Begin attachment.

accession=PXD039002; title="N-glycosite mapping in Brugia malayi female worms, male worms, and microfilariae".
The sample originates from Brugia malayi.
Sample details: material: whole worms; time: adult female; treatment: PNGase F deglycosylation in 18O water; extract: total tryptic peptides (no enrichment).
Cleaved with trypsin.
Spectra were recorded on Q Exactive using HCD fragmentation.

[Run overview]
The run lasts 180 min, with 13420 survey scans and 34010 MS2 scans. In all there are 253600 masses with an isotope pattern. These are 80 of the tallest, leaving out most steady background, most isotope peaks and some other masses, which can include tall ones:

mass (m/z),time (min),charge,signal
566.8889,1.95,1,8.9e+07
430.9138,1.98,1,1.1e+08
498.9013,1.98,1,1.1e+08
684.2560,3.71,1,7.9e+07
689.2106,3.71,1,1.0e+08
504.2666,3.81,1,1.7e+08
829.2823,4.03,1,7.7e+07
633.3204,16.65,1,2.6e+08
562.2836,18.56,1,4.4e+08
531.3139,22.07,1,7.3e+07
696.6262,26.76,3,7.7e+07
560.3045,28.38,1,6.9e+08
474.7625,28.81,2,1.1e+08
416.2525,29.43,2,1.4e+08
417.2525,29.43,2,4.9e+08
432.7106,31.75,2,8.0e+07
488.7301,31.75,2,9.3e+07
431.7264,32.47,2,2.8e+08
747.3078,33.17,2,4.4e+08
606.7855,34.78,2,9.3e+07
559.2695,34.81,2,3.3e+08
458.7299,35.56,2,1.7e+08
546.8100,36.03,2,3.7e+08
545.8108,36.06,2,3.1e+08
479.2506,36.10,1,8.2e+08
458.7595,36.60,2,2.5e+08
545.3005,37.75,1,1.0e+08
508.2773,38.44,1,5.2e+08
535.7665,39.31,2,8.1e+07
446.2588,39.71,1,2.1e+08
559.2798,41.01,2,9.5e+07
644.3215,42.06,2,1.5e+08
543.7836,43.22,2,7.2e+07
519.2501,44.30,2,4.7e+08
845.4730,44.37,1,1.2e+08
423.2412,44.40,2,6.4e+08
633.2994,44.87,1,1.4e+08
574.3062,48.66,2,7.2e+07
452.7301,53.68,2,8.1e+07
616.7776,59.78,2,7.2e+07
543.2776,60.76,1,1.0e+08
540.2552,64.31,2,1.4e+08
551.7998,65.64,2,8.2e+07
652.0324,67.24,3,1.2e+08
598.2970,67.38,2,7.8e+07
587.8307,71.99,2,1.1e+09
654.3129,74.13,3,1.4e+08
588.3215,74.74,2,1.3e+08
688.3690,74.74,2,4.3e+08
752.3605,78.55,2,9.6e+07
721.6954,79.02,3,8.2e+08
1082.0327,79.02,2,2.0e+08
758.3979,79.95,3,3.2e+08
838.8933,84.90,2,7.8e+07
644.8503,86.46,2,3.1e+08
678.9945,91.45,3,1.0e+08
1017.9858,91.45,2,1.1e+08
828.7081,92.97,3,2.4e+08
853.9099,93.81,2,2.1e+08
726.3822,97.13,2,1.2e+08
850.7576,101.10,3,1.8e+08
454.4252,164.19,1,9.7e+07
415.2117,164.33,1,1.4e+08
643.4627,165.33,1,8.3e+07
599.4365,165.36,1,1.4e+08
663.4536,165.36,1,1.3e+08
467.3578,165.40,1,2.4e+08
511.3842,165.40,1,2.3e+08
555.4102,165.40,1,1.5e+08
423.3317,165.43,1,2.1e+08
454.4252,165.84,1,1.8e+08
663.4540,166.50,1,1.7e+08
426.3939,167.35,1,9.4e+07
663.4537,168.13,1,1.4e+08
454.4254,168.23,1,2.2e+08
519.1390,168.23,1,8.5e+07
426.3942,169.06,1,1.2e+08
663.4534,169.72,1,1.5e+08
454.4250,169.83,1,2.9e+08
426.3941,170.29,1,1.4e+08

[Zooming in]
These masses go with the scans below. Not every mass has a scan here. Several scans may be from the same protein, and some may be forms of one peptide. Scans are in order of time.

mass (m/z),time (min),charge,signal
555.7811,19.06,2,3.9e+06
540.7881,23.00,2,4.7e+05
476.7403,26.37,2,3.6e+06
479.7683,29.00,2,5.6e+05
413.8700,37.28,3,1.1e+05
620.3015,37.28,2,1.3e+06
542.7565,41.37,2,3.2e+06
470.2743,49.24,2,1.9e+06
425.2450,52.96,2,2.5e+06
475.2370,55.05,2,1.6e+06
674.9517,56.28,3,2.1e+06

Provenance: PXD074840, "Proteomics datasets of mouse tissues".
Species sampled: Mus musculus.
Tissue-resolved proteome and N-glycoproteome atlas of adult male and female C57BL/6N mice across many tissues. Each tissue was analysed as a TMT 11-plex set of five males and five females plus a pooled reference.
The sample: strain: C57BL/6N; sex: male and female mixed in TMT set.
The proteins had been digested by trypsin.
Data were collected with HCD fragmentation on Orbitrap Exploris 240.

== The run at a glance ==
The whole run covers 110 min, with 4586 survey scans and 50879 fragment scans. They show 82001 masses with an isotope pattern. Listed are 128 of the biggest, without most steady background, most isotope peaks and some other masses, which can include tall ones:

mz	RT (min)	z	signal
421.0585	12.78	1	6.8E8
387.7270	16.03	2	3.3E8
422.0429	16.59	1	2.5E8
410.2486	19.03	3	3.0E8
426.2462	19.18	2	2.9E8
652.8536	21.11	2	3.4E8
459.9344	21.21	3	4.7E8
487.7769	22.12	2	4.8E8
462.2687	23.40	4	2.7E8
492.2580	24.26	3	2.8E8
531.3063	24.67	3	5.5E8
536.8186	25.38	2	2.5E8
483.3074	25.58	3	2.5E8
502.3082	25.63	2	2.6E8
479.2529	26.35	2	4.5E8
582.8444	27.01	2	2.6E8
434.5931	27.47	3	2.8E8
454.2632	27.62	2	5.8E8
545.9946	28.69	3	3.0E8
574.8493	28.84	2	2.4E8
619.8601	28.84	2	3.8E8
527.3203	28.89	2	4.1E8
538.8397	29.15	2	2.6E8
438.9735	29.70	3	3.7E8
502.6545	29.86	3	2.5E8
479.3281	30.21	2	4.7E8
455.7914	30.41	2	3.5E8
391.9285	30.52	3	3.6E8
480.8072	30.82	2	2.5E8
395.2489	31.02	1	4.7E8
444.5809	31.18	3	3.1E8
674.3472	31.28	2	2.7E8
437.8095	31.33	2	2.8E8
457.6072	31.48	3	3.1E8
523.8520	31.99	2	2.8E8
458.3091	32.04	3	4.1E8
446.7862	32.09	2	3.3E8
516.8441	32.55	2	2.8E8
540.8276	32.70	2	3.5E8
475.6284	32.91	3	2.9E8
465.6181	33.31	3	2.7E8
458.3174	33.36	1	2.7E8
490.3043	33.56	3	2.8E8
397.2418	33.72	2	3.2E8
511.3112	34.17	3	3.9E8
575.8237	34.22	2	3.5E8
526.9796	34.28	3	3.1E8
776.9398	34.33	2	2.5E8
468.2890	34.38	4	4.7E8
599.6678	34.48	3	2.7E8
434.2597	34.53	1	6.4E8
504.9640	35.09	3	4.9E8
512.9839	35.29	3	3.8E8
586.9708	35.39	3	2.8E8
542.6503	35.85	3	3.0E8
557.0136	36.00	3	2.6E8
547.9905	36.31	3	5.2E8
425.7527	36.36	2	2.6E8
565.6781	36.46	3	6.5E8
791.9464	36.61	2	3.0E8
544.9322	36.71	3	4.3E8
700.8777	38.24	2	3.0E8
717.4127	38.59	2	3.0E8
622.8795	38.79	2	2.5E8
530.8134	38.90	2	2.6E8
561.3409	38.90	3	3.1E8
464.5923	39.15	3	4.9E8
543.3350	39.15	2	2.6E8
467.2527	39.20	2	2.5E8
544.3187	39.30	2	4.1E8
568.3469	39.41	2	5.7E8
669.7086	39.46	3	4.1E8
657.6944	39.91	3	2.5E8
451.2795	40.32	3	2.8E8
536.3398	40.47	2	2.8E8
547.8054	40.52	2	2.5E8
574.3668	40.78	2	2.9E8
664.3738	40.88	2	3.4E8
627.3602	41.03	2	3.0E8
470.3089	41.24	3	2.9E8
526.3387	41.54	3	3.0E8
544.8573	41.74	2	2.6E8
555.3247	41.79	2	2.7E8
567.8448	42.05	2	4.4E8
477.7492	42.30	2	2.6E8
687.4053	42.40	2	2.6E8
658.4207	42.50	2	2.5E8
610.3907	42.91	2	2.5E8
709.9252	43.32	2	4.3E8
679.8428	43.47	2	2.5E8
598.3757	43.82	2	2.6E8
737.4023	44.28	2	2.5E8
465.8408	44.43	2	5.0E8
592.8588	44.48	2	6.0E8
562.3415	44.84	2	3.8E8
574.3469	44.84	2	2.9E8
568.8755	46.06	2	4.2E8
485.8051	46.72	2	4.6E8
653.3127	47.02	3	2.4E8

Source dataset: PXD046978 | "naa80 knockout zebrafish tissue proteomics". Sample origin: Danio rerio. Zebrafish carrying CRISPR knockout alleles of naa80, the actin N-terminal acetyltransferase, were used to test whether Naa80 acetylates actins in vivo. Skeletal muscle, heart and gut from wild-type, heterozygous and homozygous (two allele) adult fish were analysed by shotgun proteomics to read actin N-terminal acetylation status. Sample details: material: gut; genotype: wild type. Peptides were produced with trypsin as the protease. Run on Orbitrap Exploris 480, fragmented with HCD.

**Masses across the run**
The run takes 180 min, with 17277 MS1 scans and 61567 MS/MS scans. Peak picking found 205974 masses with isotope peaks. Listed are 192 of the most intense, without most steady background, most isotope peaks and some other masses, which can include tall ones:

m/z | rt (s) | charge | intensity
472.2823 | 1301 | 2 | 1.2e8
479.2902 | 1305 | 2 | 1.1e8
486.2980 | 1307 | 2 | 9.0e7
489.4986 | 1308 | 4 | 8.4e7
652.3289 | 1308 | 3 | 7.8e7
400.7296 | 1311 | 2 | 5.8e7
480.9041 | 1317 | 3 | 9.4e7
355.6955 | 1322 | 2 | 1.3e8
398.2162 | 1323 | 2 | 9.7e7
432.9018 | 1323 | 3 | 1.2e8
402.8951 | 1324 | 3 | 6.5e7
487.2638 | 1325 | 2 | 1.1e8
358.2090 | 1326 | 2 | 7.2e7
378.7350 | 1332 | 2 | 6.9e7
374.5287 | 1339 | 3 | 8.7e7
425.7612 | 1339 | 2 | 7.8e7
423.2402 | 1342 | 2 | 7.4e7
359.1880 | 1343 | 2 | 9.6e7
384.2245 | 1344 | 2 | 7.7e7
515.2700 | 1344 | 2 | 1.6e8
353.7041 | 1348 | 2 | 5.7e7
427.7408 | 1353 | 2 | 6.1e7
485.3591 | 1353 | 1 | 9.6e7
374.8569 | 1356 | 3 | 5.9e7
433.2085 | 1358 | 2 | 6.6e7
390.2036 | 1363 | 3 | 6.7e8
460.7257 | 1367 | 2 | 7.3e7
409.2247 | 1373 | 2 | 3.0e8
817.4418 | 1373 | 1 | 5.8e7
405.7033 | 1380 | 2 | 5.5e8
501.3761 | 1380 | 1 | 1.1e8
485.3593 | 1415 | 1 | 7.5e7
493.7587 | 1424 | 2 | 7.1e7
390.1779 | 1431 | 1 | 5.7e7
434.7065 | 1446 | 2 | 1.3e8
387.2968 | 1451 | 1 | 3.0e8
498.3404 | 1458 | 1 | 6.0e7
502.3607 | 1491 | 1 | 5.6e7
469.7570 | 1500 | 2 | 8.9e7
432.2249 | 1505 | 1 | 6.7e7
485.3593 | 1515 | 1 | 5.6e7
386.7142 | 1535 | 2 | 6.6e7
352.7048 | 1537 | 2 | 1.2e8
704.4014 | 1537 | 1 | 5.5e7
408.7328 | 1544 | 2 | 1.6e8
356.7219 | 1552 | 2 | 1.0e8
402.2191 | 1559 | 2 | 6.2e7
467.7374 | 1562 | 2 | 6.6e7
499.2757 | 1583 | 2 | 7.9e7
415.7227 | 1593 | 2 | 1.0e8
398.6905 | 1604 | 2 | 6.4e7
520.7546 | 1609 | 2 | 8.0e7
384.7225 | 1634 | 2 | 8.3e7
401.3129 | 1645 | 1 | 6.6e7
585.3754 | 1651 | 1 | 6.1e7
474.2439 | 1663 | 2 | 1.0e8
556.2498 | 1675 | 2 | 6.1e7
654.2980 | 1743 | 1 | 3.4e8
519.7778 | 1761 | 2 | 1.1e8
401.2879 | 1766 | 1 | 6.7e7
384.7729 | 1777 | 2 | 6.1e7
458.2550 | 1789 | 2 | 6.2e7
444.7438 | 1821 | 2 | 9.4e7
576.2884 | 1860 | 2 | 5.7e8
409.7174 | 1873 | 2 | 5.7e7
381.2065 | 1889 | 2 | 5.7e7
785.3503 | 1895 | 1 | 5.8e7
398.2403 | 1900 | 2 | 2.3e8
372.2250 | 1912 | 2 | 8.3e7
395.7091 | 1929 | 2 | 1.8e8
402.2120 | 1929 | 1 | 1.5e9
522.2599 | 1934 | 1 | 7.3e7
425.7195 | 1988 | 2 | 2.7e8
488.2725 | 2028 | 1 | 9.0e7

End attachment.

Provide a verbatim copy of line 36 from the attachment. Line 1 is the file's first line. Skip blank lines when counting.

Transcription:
508.2773,38.44,1,5.2e+08